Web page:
25 July 2010

How to change the ReSharper naming style for test methods

For normal methods I use the Pascal casing convention (or UperCamelCase as it is called by ReSharper). But in unit tests readability rules and therefore I use very long names like:

public void MethodUnderTest_Scenario_ExpectedResult()

ReSharper marks them as violating the naming style, which is quite annoying because this distracts from real problems. Luckily there is a way to tell ReSharper to use a different naming convention for test methods. It is a little bit hidden in the ReSharper options, but here is the way to go:

ReSharper Options –> Naming Style –> Advanced settingsimage
In “Affected entities” mark “Test method (property)” and disable inspections.image

Now you have no warnings in your tests anymore that complain of inconsistent naming styles. Naming styles for non test classes and methods are still working as before. This was tested with ReSharper 5.1.


  1. Hi Christian!

    Funny that I came across your blog while trying to solve exactly this problem :-) Thanks for the (obvious) solution.

    Say hi to everybody from me!

    Greetings from Dublin,

  2. Thanks for the post, it's quite helpful.

    Do you have a suggestion about what to do about the names of methods for event handlers that Visual Studio generates when you hit tab after typing += when you want to subscribe to an event?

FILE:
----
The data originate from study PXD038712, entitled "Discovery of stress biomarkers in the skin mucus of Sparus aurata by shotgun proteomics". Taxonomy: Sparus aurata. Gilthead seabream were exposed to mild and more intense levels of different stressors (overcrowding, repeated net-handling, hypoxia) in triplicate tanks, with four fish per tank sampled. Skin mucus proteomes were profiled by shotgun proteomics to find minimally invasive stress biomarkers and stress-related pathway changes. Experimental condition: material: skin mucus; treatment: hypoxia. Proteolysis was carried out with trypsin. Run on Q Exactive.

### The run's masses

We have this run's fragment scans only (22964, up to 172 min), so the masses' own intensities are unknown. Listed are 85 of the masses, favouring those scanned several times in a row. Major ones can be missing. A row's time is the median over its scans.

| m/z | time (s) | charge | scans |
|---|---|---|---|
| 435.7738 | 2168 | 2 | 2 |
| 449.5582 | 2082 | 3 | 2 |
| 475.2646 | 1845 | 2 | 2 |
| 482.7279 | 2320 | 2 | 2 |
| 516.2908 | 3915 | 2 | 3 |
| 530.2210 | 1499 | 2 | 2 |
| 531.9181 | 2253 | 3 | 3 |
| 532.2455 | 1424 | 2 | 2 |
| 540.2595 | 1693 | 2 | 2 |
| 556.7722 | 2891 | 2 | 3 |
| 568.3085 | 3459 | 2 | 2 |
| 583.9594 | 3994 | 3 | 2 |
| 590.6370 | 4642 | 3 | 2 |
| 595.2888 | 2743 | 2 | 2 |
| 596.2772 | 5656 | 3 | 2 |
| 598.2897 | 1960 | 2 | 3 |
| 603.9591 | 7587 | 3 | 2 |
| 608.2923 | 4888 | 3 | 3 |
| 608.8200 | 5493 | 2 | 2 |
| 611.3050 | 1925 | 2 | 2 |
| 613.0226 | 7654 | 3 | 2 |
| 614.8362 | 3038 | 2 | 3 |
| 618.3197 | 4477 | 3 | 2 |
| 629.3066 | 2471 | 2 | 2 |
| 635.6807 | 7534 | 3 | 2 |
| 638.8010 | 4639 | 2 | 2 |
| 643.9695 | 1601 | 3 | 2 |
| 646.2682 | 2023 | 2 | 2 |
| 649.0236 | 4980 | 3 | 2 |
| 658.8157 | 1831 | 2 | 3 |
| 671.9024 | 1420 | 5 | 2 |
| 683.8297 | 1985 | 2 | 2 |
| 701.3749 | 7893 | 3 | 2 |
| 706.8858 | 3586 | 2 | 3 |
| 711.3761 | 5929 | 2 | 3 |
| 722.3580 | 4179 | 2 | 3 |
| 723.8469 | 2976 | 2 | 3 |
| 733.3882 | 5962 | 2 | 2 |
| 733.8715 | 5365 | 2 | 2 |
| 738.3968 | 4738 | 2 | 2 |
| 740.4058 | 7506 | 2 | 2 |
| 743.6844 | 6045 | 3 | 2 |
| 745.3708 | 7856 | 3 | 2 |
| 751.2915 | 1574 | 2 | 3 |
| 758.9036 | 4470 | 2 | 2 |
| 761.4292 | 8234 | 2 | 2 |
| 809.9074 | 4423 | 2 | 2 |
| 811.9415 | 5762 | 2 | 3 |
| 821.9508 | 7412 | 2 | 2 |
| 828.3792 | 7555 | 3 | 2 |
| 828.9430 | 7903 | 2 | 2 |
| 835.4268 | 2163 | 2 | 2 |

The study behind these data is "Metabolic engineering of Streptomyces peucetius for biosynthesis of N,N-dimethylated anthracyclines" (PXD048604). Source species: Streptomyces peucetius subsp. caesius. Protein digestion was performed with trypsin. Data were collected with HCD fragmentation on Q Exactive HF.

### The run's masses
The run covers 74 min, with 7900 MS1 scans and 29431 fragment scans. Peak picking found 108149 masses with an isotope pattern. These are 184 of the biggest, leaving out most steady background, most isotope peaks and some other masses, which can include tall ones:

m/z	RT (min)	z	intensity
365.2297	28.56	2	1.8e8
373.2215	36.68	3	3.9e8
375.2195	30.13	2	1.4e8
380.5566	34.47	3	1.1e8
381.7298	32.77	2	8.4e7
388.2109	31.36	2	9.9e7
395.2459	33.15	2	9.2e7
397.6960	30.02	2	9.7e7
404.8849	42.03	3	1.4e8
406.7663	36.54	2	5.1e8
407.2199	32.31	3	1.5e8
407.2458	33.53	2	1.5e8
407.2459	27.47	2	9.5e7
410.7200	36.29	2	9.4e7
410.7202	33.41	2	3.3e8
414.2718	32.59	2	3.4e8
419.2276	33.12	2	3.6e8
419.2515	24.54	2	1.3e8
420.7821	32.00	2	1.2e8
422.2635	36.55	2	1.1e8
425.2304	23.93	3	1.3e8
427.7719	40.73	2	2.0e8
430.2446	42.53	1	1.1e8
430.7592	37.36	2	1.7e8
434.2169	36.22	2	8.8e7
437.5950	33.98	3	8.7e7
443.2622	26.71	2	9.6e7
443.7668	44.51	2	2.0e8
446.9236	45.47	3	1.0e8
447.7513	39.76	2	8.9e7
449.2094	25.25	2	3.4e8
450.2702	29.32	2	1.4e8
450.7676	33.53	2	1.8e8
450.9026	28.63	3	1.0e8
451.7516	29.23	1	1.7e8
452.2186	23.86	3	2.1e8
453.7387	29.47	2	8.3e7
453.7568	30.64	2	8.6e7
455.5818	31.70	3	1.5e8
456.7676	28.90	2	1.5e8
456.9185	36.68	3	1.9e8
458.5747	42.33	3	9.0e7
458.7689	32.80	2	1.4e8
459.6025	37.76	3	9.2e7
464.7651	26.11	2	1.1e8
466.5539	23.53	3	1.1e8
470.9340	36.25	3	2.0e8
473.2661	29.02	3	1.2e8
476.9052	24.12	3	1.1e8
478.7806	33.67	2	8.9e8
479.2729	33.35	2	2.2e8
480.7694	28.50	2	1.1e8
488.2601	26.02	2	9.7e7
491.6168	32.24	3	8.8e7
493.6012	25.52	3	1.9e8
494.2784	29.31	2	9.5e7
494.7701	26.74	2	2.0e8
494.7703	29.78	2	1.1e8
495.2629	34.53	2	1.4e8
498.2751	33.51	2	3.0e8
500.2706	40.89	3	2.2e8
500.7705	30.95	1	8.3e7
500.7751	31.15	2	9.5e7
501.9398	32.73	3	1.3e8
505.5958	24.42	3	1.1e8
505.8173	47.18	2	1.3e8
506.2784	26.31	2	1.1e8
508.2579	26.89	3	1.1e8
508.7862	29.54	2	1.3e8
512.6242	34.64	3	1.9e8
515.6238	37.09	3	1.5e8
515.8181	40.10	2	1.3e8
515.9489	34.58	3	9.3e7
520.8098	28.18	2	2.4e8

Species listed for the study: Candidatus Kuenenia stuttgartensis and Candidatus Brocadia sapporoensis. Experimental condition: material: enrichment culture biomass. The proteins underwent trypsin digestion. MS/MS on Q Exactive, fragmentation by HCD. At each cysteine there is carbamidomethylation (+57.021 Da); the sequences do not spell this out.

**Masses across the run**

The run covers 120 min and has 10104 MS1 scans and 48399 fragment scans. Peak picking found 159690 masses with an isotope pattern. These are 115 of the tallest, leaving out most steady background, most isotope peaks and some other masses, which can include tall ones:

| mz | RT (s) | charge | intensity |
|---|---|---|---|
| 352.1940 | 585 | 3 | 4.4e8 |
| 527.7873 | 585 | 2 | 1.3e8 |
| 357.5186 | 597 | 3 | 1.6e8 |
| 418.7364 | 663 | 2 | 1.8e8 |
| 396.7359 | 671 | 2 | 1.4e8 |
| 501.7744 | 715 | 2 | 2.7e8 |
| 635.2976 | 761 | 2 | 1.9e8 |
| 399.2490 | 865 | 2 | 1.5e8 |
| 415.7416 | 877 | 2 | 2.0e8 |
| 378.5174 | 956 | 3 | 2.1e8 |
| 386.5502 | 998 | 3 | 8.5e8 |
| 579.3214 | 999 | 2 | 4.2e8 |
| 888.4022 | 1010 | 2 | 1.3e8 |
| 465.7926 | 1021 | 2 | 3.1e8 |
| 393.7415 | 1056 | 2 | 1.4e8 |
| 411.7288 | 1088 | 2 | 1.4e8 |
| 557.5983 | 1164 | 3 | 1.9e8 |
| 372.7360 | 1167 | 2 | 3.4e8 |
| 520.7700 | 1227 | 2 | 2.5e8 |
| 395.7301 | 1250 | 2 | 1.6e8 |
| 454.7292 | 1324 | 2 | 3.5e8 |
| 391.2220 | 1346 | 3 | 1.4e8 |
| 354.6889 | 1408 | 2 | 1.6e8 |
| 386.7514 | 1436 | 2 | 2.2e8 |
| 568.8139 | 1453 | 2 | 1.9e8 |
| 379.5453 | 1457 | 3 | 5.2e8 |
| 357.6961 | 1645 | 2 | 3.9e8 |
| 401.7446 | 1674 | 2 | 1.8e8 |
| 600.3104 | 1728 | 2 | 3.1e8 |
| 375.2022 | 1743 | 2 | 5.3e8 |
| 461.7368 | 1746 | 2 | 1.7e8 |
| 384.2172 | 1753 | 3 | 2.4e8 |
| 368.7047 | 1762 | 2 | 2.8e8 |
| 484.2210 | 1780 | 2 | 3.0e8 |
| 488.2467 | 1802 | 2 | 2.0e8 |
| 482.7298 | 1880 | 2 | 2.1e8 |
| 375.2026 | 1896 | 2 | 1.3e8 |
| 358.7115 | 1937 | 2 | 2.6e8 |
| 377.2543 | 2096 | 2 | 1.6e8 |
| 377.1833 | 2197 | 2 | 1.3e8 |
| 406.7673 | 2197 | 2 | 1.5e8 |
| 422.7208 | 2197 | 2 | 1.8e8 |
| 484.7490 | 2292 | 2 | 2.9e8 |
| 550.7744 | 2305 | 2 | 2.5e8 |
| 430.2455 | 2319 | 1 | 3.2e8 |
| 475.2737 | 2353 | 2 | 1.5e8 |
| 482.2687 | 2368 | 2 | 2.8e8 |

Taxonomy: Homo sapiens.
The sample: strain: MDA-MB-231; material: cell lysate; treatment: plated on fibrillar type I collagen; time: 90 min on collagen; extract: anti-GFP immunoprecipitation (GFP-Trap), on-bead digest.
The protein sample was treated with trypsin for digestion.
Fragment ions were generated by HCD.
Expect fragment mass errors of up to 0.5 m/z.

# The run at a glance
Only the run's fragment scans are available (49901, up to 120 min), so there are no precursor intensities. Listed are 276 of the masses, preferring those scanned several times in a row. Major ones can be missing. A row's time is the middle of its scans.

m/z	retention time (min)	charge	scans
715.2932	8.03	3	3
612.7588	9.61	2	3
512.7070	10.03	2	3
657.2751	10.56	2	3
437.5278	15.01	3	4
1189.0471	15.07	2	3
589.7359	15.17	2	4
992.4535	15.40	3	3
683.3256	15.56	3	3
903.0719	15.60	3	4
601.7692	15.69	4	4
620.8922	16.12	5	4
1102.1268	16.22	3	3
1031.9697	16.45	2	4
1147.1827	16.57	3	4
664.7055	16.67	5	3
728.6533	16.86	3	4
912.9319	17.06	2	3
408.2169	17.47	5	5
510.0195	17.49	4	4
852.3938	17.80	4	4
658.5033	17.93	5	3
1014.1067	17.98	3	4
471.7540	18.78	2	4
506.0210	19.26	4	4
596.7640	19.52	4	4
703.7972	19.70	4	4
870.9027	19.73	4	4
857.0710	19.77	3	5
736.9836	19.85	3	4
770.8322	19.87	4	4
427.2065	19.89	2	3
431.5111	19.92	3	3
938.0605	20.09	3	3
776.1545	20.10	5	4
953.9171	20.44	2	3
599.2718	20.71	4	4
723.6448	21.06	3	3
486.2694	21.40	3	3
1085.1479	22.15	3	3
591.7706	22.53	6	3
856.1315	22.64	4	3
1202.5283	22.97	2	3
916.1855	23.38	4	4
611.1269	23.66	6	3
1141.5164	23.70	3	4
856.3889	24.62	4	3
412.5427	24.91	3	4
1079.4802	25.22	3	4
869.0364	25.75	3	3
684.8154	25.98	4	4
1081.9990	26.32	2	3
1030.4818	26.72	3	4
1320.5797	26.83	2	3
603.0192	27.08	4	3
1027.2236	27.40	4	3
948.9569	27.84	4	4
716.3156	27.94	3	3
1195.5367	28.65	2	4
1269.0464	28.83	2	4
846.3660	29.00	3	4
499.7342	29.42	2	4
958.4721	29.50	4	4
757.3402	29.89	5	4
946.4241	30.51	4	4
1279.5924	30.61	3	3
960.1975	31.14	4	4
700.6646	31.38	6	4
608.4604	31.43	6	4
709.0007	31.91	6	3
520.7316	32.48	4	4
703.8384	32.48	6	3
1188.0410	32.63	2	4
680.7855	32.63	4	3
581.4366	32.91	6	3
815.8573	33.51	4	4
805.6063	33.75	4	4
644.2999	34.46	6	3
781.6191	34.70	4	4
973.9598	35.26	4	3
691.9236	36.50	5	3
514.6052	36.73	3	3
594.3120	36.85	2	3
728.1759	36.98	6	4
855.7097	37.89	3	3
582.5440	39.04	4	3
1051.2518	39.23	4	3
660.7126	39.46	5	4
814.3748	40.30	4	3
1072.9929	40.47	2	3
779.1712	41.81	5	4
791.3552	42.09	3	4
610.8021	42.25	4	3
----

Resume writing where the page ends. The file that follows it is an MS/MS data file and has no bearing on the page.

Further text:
e.g: Button1_Clicked


  3. @wtheronjones
    ReSharper has settings for those, in the same "Advanced settings" window that is mentioned in this post.

  4. Thanks for saving my brain from further unnecessary expenditure of effort by relieving it from the task of compensating for this annoyance.

  5. Thanks, this worked fine for me as well - even on ReSharper 6.0.
    Well, it worked, then it stopped working, then I deleted the ReSharper.user file, then it worked again.


  6. Instead of disable inspections for your test classes and methods, you can also add for them aditional naming styles, e.g. "all_lower", or "First_upper" - top rights in your last screenshot

  7. Thanks very much for this. All those wavy blue lines in my test classes were driving me nuts!

  8. Something to note is that the 'Access rights' in the new rule have to include Private if your test classes or methods are private.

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